C1867

The Brush-Turkey. Talegalla Lathami.

Rare lithograph of the Australian Brush-turkey by Joseph Wolf from the series commissioned by the Council of the Zoological Society in 1852 with the aim of providing,  “an accurate artistic record of the living form and expression of the many … Read Full Description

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S/N: ZSBJW-003-BI-AA–183595
(C108)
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Details

Full Title:

The Brush-Turkey. Talegalla Lathami.

Date:

C1867

Engraver:

Joseph Smit 
(1836 – 
1929)

Condition:

In good condition. On laid sheet as issued.

Technique:

Lithograph, with original hand colouring.

Image Size: 

335mm 
x 235mm
AUTHENTICITY
The Brush-Turkey. Talegalla Lathami. - Antique Print from 1867

Genuine antique
dated:

1867

Description:

Rare lithograph of the Australian Brush-turkey by Joseph Wolf from the series commissioned by the Council of the Zoological Society in 1852 with the aim of providing,  “an accurate artistic record of the living form and expression of the many rare species of animals which exist from time to time in the menagerie”.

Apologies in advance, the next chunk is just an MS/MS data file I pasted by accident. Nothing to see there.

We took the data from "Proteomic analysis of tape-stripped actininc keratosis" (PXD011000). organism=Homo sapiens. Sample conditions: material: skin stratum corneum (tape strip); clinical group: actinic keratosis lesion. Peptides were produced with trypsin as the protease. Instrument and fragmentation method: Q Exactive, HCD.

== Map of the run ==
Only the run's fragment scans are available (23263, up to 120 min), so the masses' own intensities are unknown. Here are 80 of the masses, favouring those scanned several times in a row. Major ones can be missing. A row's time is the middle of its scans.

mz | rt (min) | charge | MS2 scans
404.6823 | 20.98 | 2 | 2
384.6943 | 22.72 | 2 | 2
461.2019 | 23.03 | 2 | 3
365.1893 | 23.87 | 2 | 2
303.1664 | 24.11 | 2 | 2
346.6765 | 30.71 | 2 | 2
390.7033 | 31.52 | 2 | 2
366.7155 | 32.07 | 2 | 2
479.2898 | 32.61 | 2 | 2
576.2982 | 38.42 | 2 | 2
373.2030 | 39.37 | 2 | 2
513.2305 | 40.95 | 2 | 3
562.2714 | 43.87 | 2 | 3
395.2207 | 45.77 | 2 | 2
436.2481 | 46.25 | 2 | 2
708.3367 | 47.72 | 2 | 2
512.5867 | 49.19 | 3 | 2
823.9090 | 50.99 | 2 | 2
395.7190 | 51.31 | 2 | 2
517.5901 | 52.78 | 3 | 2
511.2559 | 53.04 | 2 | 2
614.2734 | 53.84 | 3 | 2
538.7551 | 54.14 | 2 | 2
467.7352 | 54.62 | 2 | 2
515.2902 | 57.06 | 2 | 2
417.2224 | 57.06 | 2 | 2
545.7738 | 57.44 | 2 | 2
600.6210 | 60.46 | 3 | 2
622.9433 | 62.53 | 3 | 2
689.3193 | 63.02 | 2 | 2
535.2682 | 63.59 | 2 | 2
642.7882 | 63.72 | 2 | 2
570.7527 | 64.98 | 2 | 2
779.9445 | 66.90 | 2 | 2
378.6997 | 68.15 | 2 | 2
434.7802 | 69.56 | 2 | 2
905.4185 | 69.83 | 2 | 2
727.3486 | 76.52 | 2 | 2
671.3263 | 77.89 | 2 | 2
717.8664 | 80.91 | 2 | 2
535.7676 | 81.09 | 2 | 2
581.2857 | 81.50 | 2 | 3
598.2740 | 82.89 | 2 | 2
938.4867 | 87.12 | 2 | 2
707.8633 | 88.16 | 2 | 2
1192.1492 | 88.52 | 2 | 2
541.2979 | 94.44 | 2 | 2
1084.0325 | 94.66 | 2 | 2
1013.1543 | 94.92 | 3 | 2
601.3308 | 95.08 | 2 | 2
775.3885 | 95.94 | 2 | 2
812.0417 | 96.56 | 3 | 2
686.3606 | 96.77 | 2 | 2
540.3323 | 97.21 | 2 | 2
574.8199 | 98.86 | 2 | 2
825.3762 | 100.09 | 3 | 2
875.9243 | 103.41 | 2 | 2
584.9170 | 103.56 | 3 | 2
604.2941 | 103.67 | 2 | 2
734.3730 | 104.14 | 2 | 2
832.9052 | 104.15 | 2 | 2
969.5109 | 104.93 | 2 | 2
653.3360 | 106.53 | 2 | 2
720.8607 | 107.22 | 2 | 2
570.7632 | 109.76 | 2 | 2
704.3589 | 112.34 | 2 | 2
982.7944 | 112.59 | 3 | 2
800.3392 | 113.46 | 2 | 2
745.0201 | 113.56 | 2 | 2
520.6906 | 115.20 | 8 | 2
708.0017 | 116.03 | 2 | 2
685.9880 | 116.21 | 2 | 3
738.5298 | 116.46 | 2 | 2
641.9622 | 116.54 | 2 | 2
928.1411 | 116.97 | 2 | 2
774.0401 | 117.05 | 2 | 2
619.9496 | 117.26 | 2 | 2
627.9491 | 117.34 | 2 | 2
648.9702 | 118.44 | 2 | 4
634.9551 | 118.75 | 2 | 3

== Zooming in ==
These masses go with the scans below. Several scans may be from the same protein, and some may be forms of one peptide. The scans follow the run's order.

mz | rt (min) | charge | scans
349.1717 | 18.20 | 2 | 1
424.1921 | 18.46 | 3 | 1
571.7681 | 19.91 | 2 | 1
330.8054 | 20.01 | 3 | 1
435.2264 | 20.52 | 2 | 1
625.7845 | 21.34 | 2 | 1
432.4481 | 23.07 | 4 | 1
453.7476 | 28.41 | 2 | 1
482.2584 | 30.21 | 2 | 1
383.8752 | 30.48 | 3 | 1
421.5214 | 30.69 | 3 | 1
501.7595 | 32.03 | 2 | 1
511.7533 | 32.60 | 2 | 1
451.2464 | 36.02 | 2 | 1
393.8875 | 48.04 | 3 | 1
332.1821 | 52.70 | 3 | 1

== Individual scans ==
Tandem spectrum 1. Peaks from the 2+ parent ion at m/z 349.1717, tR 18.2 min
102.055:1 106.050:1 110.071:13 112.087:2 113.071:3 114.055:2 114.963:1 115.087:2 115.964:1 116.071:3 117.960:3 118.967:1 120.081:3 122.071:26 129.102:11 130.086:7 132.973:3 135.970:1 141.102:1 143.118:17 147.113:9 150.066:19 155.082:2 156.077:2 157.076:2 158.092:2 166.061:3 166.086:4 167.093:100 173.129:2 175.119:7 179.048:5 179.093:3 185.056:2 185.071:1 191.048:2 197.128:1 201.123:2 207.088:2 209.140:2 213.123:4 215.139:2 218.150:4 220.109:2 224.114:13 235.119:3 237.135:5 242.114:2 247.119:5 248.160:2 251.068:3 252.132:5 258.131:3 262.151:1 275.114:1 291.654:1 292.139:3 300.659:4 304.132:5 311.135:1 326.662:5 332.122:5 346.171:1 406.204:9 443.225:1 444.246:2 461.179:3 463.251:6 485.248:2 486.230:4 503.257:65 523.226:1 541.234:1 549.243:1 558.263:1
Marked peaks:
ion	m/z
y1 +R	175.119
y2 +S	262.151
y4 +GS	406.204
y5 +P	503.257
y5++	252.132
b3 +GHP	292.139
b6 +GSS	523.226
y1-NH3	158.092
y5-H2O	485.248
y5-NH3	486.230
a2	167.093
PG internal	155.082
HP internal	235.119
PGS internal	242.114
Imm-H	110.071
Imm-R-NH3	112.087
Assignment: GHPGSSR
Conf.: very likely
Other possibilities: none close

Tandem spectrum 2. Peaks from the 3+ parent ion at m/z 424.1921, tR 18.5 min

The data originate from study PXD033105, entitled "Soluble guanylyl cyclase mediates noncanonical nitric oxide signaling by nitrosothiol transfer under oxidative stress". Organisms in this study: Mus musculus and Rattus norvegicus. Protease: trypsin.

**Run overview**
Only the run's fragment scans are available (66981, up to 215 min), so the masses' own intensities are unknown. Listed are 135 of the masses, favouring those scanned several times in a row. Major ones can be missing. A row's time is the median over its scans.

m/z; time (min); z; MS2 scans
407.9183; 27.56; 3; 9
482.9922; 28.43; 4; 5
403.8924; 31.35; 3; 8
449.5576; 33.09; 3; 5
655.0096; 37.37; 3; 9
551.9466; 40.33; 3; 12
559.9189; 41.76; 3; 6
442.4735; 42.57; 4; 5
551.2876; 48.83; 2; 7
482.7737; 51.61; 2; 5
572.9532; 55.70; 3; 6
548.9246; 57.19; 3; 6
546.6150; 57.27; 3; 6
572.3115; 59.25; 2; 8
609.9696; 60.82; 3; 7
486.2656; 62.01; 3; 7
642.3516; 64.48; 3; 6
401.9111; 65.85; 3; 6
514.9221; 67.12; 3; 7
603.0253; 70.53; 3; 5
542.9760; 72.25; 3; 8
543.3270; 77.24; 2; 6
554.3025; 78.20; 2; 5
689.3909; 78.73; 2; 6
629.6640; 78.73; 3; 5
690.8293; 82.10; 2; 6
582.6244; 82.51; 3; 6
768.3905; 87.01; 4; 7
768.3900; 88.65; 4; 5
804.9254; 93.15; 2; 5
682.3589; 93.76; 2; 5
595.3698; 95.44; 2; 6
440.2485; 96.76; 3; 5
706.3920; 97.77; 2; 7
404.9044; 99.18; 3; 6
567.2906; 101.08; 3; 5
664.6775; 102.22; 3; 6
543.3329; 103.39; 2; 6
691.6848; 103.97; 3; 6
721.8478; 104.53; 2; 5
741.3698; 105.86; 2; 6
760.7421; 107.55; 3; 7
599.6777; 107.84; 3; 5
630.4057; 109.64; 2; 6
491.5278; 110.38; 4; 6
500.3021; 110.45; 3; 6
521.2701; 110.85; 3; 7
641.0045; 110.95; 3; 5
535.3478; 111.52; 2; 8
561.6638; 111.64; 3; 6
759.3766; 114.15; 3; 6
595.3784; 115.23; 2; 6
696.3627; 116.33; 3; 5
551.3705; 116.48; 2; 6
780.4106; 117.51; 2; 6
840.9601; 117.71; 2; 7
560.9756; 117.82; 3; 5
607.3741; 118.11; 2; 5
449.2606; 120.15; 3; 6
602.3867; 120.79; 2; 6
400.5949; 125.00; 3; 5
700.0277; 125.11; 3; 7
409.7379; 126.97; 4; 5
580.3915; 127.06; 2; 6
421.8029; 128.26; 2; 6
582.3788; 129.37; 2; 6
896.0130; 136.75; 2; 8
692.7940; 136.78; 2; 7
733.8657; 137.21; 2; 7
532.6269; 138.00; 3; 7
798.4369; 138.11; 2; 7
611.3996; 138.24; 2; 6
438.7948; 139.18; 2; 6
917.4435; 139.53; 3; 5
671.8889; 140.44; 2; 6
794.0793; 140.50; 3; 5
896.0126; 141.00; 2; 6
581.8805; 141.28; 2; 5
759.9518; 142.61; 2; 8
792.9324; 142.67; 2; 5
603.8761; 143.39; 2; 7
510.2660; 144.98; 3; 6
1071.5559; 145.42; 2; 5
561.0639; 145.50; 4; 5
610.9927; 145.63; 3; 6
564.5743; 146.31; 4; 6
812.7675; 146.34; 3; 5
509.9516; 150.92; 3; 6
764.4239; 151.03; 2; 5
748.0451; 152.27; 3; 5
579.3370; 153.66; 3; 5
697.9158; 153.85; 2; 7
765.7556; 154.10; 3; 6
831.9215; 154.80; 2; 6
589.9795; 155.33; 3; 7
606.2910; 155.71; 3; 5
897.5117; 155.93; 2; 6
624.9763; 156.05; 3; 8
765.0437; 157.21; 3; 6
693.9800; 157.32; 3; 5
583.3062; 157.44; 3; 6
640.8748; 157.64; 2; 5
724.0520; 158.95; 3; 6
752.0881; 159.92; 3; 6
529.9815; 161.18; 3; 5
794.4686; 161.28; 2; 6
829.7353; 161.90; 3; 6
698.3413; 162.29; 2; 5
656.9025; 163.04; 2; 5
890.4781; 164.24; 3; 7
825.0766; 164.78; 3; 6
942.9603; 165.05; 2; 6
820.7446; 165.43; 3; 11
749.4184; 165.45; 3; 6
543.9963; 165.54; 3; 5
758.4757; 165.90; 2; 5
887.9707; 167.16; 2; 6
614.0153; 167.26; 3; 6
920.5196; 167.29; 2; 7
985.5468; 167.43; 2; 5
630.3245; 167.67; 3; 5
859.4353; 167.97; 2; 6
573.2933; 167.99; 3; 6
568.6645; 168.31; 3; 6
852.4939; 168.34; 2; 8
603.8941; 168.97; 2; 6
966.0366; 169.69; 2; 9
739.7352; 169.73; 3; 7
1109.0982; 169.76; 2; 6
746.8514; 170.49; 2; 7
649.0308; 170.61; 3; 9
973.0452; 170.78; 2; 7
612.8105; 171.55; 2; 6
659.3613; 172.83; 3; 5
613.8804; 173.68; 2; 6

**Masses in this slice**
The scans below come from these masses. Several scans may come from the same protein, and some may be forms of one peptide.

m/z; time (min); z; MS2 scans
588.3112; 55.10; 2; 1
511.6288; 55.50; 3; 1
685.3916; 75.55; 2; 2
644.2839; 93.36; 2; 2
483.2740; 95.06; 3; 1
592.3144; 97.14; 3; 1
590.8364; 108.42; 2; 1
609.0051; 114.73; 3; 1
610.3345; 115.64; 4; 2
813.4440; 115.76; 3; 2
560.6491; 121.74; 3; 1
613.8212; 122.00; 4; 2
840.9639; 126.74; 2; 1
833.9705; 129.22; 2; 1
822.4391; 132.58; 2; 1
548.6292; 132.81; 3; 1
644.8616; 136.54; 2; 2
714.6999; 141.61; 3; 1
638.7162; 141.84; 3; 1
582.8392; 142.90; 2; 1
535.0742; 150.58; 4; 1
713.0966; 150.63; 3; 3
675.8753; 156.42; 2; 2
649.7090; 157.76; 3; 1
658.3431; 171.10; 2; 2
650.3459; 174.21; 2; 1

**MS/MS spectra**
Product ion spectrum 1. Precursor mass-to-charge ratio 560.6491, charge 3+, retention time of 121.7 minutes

From Zoological Sketches by J.Wolf made for the Zoological Society of London, from animals in their vivarium in the Regent’s Park.

The first recorded sighting of the Australian Brush-turkey was by Sydney Parkinson, artist on the Cook’s first voyage at Endeavour River, Qld on 4 July, 1770 while the ship was careened for repairs. “a bird like a Tetrao, having wattles of a fine ultramarine colour, and whose beak and legs were black”.

Modern common name Australian Brush-turkey, Scrub Turkey

Modern binomial name Alectura lathami

First described Gray 1831.

Distribution NSW & QLD

References Reader’s Digest Book of Birds 2nd ed 1986 p.159, ill.5159 Fine Bird Books pg 158 Upside Down World pp 130 ill p. 1131

Josef Wolf (1820 - 1899)

Born and educated in Prussia, Wolf was apprenticed to a lithographer at the age of sixteen, but after three years he returned home to work on a series of small, detailed bird drawings. This album of drawings brought Wolf recognition from book editors and museums in Frankfurt and Darmstadt. After working as an illustrator on commission, Wolf enrolled at the Antwerp Academy in 1847 to study painting. In 1848, he moved to London where he soon established himself among the leading naturalists and wildlife artists. In 1856, Gould and Wolf traveled together through Norway to study and sketch birds including ptarmigans, golden eagles, and ospreys. Gould included Wolf's depictions of game and water birds and birds of prey in his, The Birds of Great Britain (1862-1873). Among Wolf's other great achievements were his illustrations for the London Zoological Society's The Zoological Sketches (1856-67) and D.G. Elliot's The Life and Habits of Wild Animals (1874). Wolf became the most famous ornithological artist during his time.

View other items by Josef Wolf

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